The International Alliance of Waste Pickers is a union of waste picker organizations representing more than 460,000 workers across 34 countries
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February 02, 2012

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Aliou Faye, of Bokk Diom, discussing alternatives with Senegalese authorities from what he learned in India. Photo credit: Lucia Fernandez.

Aliou Faye is a 34 years old Senegalese waste picker who has worked in Mbeubeuss landfill in Dakar for the last 16 years. He is vice-president of the waste pickers’ organisation in his landfill, Bokk Diomm.

This organisation was set up in 1995 as a result of waste pickers’ frustration with people’s lack of recognition for their work. They needed a place to talk about landfill issues and to build solidarity among workers.

Since its creation more than 15 years ago, Bokk Diomm has been an important source of support for the waste pickers. It has set up facilities within the landfill such as a nursing centre, a literacy centre and a credit and savings cooperative. It has 800 members among the 1 200 waste pickers on the landfill.

Indians work together

The main problem collectors face is the closing of the landfill. For environmental, health and economic reason, the Senegalese government decided to shut it down in 2002. The association has fought back and managed to delay it, but the threat of closure in August 2011 hangs over them.

The Book Diomm members chose Aliou to go to India in early June 2011 to learn more about how Indian waste pickers deal with landfill closures. He took part in a workshop where he heard about their struggles and victories.

What really impressed Aliou is that the Indians are organised and work together, “This way they are stronger and can fight for their rights” he emphasised. After the two day workshop in Mumbai, he visited the cities of Pune and Delhi and met with collectors to see how they work and to visit installations. He saw landfills, sorting areas, composting and biogas plants and scrap shops.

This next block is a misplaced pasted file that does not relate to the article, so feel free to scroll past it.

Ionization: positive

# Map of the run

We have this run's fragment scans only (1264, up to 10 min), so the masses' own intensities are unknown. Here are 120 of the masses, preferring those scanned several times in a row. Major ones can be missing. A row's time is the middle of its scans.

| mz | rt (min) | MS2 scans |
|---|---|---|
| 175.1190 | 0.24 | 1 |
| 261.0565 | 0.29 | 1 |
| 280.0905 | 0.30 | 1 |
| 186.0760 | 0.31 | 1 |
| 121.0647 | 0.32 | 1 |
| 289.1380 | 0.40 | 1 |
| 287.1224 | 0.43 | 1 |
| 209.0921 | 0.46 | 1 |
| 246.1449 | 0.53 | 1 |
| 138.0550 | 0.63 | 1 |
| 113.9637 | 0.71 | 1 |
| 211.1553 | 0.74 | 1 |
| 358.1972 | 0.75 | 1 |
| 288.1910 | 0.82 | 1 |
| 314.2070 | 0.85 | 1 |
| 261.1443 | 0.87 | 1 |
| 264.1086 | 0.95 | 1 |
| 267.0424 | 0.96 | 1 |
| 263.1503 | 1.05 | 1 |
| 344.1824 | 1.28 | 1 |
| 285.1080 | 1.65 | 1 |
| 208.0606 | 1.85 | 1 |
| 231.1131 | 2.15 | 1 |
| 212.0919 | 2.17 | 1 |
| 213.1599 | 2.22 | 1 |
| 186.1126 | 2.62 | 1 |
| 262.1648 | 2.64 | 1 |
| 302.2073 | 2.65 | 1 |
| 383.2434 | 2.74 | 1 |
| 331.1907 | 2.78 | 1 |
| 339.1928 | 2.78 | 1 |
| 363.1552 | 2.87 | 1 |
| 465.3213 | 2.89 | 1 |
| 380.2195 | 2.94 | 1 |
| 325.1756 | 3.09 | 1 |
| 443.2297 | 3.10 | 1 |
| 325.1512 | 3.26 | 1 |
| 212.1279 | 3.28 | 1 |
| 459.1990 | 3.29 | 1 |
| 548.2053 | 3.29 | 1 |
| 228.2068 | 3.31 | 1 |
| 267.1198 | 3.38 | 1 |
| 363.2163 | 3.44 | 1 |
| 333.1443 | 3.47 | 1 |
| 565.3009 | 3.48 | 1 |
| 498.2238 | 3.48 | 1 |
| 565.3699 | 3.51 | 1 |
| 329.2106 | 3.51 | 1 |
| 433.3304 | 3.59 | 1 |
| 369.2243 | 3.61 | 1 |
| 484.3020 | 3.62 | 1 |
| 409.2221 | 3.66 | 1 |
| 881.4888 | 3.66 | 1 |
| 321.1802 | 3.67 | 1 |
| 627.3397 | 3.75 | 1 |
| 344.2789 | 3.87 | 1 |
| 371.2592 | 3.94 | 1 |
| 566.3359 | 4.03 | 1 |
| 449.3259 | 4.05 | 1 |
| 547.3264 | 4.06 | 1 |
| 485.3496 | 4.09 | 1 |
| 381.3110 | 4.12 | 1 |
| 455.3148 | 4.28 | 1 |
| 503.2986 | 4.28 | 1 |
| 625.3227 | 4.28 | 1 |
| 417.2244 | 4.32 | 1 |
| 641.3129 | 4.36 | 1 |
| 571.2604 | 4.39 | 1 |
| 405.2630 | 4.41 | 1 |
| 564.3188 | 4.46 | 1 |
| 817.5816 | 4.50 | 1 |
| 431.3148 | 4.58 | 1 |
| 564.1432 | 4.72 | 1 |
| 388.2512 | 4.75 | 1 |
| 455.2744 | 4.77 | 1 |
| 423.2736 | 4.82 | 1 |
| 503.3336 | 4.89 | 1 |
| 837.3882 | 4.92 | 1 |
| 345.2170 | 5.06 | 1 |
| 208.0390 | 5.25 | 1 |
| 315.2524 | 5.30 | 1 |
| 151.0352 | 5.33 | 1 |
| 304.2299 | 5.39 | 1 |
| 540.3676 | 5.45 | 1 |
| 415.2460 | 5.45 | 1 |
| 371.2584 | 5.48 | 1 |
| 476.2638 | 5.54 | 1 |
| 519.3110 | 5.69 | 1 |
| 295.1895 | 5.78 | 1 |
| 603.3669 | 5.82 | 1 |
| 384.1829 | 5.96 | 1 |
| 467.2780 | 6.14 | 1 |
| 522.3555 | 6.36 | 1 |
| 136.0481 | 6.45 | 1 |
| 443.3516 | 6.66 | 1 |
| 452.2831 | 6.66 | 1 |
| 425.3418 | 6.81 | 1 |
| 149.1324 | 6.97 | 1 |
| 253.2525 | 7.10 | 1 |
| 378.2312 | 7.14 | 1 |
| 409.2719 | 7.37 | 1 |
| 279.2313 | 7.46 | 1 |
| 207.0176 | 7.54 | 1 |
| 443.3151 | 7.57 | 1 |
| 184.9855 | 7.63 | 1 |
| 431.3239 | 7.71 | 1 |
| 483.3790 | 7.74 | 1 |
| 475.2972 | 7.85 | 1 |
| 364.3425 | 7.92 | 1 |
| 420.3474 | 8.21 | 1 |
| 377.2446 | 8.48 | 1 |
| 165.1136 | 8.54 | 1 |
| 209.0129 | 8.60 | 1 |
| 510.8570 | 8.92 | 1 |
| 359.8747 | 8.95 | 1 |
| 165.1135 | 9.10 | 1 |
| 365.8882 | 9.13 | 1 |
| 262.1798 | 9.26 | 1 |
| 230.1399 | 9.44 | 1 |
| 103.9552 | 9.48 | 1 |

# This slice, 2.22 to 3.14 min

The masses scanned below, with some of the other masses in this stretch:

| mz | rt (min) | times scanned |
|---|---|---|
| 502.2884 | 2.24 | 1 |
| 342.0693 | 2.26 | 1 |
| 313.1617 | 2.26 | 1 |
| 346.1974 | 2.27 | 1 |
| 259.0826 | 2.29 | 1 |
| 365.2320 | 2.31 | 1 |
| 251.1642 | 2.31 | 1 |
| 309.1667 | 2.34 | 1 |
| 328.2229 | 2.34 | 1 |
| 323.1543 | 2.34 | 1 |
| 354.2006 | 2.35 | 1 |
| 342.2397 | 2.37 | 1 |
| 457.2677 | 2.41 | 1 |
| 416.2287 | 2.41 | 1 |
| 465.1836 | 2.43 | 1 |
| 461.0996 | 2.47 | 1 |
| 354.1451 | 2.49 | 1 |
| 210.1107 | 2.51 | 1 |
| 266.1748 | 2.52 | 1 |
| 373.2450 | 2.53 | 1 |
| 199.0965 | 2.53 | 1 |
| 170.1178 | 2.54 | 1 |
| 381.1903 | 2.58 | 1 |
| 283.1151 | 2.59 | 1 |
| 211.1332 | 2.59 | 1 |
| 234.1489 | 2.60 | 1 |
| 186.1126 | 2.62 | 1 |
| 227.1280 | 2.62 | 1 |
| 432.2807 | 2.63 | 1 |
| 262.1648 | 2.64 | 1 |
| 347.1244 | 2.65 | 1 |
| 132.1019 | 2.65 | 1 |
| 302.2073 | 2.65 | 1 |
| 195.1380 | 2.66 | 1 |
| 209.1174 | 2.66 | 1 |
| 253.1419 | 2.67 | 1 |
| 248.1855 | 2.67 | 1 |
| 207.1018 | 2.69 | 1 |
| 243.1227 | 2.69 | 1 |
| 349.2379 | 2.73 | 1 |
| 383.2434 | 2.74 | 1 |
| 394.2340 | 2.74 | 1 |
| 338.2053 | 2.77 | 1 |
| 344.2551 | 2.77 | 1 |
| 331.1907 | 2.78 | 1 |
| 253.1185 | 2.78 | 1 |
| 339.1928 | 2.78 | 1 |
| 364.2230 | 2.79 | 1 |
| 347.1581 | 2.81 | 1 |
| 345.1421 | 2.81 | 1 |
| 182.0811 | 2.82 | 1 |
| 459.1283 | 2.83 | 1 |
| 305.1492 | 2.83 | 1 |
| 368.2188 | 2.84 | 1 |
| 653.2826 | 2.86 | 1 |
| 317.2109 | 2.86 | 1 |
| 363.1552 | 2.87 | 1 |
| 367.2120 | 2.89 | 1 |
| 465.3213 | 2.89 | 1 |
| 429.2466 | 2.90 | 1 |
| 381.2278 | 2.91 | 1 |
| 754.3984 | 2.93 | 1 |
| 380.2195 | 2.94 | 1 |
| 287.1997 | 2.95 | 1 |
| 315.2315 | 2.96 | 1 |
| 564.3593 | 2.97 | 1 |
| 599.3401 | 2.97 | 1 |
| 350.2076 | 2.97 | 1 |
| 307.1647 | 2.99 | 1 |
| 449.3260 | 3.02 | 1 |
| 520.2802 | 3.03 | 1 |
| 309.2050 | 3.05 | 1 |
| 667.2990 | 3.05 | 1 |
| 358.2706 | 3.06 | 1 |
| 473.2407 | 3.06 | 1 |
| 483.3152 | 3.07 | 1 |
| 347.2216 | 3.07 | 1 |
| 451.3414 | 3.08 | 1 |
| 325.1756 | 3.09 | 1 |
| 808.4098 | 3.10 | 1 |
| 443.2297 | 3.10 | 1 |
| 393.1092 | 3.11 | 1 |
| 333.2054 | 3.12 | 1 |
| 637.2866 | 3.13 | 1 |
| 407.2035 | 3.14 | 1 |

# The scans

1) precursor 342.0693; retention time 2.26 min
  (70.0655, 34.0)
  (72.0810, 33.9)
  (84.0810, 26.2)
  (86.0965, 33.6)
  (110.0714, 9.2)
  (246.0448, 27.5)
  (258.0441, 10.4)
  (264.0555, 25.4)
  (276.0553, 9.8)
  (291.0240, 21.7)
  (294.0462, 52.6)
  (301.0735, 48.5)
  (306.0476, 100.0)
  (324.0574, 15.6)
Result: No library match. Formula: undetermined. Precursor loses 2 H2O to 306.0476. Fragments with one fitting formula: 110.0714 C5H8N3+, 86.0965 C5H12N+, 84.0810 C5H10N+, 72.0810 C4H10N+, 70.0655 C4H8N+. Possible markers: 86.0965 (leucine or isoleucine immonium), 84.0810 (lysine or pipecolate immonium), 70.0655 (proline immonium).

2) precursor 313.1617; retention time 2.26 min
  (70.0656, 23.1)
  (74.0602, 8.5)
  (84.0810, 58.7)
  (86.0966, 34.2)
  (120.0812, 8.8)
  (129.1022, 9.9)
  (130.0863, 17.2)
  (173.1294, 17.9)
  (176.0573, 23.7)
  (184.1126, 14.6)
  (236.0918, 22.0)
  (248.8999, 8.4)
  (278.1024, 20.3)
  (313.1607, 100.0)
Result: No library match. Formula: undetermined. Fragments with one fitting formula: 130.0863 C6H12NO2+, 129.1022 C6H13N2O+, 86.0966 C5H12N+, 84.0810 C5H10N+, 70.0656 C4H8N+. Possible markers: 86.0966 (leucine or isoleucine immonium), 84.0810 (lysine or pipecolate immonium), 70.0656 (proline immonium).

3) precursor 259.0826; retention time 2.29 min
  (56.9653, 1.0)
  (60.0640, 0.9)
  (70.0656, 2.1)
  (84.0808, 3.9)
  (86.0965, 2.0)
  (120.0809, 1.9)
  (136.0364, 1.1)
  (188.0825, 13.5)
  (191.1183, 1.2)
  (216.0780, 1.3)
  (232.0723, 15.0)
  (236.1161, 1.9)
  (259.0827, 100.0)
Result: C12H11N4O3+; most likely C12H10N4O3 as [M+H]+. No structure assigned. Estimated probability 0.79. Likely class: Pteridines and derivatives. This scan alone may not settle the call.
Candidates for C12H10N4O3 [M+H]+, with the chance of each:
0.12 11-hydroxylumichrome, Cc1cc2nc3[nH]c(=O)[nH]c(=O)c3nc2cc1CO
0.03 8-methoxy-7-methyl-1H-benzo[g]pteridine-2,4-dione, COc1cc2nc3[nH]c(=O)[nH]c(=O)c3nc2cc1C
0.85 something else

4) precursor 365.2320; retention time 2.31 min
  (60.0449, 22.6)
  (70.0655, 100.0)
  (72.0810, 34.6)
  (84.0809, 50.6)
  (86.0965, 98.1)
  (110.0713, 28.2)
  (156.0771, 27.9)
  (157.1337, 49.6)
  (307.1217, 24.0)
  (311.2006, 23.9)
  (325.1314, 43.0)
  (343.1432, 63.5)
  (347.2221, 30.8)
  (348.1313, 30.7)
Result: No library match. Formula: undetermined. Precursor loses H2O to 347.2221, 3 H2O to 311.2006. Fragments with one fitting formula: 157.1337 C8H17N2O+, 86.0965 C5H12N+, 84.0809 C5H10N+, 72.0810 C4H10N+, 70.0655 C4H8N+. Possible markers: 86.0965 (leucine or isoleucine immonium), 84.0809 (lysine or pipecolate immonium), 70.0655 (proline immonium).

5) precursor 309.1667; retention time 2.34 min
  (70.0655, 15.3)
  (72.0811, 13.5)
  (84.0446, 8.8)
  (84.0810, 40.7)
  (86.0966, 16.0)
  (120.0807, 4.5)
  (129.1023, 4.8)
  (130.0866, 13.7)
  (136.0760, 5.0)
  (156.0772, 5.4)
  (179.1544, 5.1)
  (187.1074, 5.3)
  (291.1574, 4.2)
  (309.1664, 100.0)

A few days after he returned to Sénégal, Aliou reported to Bokk Diomm members on his trip and what he had learnt. He explained that the Indian waste pickers are organised into associations all over the country, which is helpful as it makes it easier to share experiences and ideas. “India is amazing” he exclaimed and he found the waste pickers’ organisations “very inspiring”.

He also told people about his visits and differences from Senegal. For instance, door-to-door collection does not exist in Sénégal, and it that it may be a good opportunity for reclaimers when the Mbeubeuss landfill closes. In Pune they are organised into the SWaCH cooperative, and each worker collects from 250 houses to pick up segregated waste every day. They sell the good material and use the wet waste in composting or in biogas plants.

Going forward

When Aliou returned from India he went with other members of Bokk Diom to meet with the authorities and companies about the closure of the landfill. Their aim was to discuss alternatives and compensation for waste pickers losing their livelihoods.

The authorities are offering educational programmes for children under 16, pensions for waste pickers over 55, and work in the recycling centre for 350 workers. Unfortunately, this leaves 350 jobless, and “this is a big issue for us” declared Aliou.

He has visited the soon-to-be recycling centre, in which none of the promised facilities like a restaurant, housing and health centre have been built yet.

Aliou told the authorities about the composting and biogas plants he saw in India and suggested this could be integrated into the recycling centre and create more jobs. He explained how the biogas plant turns the wet waste into gas and electricity energy while the compost could be useful for the recycling centre itself. “They were interested by these ideas, and we might meet again soon,” explained Aliou.

Solidarity and exchanges between waste pickers in different parts of the world can help to generate new ideas to improve the situation of waste pickers confronting similar problems.